DFO should abandon old policies
By Gwyn Morgan, Troy Media May 29, 2012
These are trying times for British Columbia’s rural coastal communities. The forest products sector is in decline as timber harvests fall and aging pulp mills shut down. The boom years of the other traditional coastal community mainstay, commercial fish harvesting and processing, are a distant memory.
In abandoned towns that once harboured fishing fleets, the dilapidated remains of fish canneries yield to forest undergrowth. A combination of fewer fish and longer range refrigerated boats means fishermen can now take their catch directly to market in cities to the south. Once an economic driver, the commercial fishery has become of little net economic value to the province.
Fortunately, the recreational fishery is an entirely different story. Each year, some 300,000 anglers ply B.C.’s stunningly beautiful coastal waters. Many of these sport fishers rent cars, float planes, boats, fishing equipment and employ guides; generating hundreds of millions of dollars for the provincial economy.
In place of those decaying fishing towns, high quality, well-staffed lodges have sprung up, along with hundreds of other businesses providing support services. It’s a good news story for B.C., employing thousands of workers, with even more potential. Yet, judging by the Federal Department of Fisheries and Oceans’s (DFO) perverse fish quota allocation policies, one would think it’s the commercial fishery that provides the higher economic value. This profoundly misguided DFO attitude is endangering the single most important job creator that B.C.’s struggling rural coastal communities have left.
The North Pacific sport fishery is anchored by two cornerstone species, salmon and halibut. A joint Canada/ U.S. Commission sets total catch limits as well as the allocation between the two countries. Annual quotas are adjusted up and down based on fish population and size data, but the general trend has been down.
The impact of these quota reductions on the important halibut sport fishery is an unfortunate example. For many years, just 12 per cent was allocated to recreational anglers. In an effort to make this small allocation last through the season, sports fishers saw their daily catch limit reduced from two to one.
But continuing quota reductions brought back the prospect of mid-season shutdowns, forcing devastating layoffs. Earlier this year, Federal Fisheries Minister Keith Ashfield announced a three per cent increase in the so-called “halibut split.” But because this grudgingly tiny increase coincides with a decrease in the Inter-national Commission’s 2012 total allowable catch, the recreational fishery faces a possible midsummer shut-down again this year. The continuation of this unfortunate state of affairs has created a windfall for lodges in Washington and Alaska, where higher catch limits reflect the sport fishery’s true economic importance.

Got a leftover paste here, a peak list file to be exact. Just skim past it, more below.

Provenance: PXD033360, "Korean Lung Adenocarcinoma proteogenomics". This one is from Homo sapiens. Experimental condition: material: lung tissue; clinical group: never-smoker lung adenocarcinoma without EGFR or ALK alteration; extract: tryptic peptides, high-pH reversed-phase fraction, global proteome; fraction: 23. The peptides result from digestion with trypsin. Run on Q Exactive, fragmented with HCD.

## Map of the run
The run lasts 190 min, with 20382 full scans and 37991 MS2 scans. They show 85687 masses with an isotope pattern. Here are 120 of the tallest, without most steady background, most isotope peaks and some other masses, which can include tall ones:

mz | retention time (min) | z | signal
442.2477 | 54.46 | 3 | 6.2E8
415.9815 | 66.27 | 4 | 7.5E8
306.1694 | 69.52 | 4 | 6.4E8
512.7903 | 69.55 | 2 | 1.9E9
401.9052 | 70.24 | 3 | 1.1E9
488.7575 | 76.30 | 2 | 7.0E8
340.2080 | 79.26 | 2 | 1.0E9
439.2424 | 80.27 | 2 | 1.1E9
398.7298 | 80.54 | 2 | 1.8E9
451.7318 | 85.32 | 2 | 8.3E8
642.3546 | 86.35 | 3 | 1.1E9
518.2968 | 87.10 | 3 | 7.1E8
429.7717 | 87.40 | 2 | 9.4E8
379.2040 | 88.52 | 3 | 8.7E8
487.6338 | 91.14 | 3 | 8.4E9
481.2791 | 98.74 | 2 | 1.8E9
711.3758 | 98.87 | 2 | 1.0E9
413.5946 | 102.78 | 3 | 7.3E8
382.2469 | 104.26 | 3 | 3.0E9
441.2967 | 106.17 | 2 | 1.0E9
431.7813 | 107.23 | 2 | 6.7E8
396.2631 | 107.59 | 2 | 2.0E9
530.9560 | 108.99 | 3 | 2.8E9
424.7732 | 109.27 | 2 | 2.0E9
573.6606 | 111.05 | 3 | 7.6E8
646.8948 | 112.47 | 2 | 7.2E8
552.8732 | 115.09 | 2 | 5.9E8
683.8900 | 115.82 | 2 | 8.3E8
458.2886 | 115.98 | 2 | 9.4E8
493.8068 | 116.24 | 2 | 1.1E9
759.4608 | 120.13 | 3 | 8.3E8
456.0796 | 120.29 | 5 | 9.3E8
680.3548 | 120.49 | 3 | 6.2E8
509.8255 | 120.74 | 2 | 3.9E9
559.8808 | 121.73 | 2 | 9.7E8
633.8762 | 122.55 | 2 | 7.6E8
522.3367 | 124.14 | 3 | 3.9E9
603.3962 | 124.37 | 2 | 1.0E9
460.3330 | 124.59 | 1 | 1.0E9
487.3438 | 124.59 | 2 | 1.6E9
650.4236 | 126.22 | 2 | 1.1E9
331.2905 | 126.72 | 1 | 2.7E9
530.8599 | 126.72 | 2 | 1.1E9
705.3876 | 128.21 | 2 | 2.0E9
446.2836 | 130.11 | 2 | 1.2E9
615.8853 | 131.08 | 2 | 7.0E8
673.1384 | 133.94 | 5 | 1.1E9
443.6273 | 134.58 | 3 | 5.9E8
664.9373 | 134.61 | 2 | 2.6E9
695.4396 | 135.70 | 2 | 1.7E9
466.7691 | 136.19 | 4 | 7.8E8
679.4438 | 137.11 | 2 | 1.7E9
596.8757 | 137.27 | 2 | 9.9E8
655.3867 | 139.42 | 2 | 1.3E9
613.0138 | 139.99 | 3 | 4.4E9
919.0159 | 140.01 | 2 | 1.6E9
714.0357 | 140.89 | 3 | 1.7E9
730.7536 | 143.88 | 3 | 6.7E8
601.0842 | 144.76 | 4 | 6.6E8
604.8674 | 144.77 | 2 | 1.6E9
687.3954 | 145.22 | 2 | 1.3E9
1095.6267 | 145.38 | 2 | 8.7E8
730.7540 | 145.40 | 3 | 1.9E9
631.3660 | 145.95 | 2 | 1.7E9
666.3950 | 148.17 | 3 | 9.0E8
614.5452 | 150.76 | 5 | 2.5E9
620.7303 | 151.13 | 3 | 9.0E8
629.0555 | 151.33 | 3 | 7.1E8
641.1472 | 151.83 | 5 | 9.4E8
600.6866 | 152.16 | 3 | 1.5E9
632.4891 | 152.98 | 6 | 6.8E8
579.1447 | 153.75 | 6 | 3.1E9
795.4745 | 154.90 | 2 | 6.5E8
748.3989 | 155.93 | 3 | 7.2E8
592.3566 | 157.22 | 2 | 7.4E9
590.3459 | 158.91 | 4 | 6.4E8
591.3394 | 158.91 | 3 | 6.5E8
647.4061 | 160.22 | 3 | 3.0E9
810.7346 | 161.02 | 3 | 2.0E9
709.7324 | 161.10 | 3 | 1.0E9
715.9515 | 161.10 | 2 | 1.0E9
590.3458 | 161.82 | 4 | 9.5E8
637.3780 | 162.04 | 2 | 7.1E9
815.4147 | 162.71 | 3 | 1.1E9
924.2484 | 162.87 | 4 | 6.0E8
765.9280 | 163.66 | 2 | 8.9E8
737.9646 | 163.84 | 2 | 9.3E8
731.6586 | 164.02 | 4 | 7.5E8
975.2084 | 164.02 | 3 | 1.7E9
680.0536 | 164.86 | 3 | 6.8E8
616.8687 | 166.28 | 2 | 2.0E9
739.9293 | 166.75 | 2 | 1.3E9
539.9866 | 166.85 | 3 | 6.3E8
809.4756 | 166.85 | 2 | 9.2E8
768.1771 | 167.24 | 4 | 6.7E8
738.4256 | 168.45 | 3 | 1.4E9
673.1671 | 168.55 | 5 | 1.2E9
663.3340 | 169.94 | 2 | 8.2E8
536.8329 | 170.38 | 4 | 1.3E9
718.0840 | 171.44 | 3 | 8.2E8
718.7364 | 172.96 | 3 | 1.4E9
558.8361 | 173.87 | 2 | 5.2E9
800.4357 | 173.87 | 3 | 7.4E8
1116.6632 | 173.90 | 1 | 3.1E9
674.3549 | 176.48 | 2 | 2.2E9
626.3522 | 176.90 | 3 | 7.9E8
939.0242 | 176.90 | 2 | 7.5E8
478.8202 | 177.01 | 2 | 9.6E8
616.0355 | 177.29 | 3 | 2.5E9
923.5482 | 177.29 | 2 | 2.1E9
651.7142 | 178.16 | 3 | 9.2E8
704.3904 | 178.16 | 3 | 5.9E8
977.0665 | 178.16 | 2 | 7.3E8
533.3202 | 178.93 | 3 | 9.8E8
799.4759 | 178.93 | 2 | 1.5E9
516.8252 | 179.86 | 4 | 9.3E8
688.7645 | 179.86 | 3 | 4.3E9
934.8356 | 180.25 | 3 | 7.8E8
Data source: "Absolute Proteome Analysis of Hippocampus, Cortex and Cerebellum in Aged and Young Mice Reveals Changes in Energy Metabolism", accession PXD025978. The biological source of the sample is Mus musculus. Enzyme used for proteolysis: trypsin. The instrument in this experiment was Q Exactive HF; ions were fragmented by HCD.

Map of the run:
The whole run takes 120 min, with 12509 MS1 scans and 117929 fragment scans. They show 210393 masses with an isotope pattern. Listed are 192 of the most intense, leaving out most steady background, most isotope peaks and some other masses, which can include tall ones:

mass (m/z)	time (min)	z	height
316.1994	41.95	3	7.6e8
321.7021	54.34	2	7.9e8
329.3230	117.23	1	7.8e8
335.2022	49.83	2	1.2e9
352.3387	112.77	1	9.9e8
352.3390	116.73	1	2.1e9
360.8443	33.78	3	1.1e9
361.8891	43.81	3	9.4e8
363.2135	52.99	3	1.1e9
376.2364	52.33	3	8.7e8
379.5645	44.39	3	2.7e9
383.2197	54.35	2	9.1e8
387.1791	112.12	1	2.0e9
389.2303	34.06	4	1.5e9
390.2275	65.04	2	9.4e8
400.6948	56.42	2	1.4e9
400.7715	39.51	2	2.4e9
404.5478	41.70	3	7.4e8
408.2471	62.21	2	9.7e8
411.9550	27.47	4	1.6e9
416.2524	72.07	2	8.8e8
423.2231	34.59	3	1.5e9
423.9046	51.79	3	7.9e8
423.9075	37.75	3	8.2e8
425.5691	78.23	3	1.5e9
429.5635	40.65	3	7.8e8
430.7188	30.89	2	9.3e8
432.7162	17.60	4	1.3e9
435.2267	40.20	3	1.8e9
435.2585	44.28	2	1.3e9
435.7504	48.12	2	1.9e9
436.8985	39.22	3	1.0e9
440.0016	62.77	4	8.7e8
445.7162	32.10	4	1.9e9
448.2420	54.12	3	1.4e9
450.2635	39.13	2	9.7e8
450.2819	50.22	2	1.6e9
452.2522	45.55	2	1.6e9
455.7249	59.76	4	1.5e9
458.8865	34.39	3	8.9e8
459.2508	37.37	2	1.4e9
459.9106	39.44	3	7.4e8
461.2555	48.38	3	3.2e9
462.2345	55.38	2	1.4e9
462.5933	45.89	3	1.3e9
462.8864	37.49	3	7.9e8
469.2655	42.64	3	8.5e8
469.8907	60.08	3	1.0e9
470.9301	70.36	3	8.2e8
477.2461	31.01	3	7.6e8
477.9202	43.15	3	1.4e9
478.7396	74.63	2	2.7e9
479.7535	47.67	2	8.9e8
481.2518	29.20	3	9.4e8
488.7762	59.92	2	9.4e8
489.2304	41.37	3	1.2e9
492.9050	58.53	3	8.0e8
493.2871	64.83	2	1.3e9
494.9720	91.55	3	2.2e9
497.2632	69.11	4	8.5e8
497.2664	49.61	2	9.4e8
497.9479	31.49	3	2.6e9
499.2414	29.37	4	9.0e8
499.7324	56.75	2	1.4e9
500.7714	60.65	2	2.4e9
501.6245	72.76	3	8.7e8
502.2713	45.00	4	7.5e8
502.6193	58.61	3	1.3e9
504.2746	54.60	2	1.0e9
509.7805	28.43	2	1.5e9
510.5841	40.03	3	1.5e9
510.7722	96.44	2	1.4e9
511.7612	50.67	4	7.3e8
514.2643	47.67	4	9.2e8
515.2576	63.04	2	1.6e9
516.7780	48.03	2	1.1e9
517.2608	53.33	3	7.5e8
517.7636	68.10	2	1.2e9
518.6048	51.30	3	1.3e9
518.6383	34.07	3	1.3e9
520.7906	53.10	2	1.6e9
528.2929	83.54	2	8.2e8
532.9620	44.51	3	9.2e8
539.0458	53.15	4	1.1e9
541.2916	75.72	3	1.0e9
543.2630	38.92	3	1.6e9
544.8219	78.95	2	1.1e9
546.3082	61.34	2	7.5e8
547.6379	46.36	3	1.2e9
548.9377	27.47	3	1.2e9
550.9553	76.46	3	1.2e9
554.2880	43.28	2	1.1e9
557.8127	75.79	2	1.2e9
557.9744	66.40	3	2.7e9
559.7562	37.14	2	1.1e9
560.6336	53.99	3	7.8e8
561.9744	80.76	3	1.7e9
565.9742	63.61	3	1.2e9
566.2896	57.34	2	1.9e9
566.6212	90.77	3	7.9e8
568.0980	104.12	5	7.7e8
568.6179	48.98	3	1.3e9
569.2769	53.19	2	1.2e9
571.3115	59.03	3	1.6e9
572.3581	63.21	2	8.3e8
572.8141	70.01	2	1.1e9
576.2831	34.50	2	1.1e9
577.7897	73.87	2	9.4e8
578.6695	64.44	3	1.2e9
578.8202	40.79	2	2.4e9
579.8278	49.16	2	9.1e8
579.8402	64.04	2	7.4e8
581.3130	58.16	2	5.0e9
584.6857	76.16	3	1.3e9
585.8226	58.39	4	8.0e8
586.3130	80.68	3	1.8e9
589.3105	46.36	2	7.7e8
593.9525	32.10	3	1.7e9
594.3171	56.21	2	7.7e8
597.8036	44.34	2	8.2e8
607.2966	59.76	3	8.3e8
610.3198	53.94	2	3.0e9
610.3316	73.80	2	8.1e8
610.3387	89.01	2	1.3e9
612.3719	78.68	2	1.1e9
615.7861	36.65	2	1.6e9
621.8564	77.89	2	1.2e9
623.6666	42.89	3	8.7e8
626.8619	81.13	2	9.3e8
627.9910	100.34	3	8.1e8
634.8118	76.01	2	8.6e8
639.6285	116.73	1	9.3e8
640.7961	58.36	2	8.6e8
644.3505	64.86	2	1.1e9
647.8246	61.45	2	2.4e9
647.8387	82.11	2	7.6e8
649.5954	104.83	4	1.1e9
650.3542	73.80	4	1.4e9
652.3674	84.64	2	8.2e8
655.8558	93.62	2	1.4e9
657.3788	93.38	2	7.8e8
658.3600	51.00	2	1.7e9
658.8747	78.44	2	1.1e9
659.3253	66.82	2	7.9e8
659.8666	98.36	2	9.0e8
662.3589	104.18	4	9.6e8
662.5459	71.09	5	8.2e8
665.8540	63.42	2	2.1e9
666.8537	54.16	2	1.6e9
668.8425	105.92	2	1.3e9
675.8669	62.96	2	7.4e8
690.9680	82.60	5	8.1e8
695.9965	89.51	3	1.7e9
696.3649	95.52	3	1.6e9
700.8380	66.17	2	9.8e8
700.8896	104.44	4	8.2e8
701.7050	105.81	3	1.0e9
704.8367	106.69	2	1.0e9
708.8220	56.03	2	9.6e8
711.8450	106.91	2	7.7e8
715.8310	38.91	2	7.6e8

That the increase to the recreational halibut split is completely inconsequential didn’t deter the commercial fisher lobby from charging the government with “caving in” to the recreational lobby. Yet the policy record clearly shows a long-standing DFO bias in favour of the commercial fishery.
A recent poster child for the dysfunction of DFO policies was the cancellation of the 2012 Juan de Fuca International Salmon Championship Derby. This important social and cultural event brought in a lot of tourist dollars while raising hundreds of thousands for, irony of ironies, “salmon habitat and stock enhancement.”
As one resort manager notes, helping salmon stock levels by reducing the sport catch is like “shaving an ice-berg.” The number of salmon caught by single line rod angling is minuscule compared to the massive takes by commercial fishers using multiple hook trawlers, gillnetters and purse seiners. Furthermore, commercial fishing methods cause habitat and species destruction from dragging nets and dumping dead fish overboard as so-called “bycatch.”
And the economic benefits of the sport fishery are astronomically superior. Including air/ground transportation, food services, boat rentals, fishing guides, lodge accommodation and licence fees, the economic value added for a single salmon caught can total more than $1,000, even before the added economic benefits from visiting anglers who extend their holidays sightseeing and shopping.
There’s much debate about the importance of maximizing the economic benefits of Canada’s natural resources, yet DFO’s Pacific fishery policies are having precisely the opposite result. Continuation of this dysfunctional approach will mean the loss of thousands of jobs and lead to abandonment of even more rural coastal communities. Perhaps those who have long believed that the West is just too far away from Ottawa for federal bureaucrats to know what they’re doing are absolutely correct.
Gwyn Morgan is a Canadian business leader and director of two global corporations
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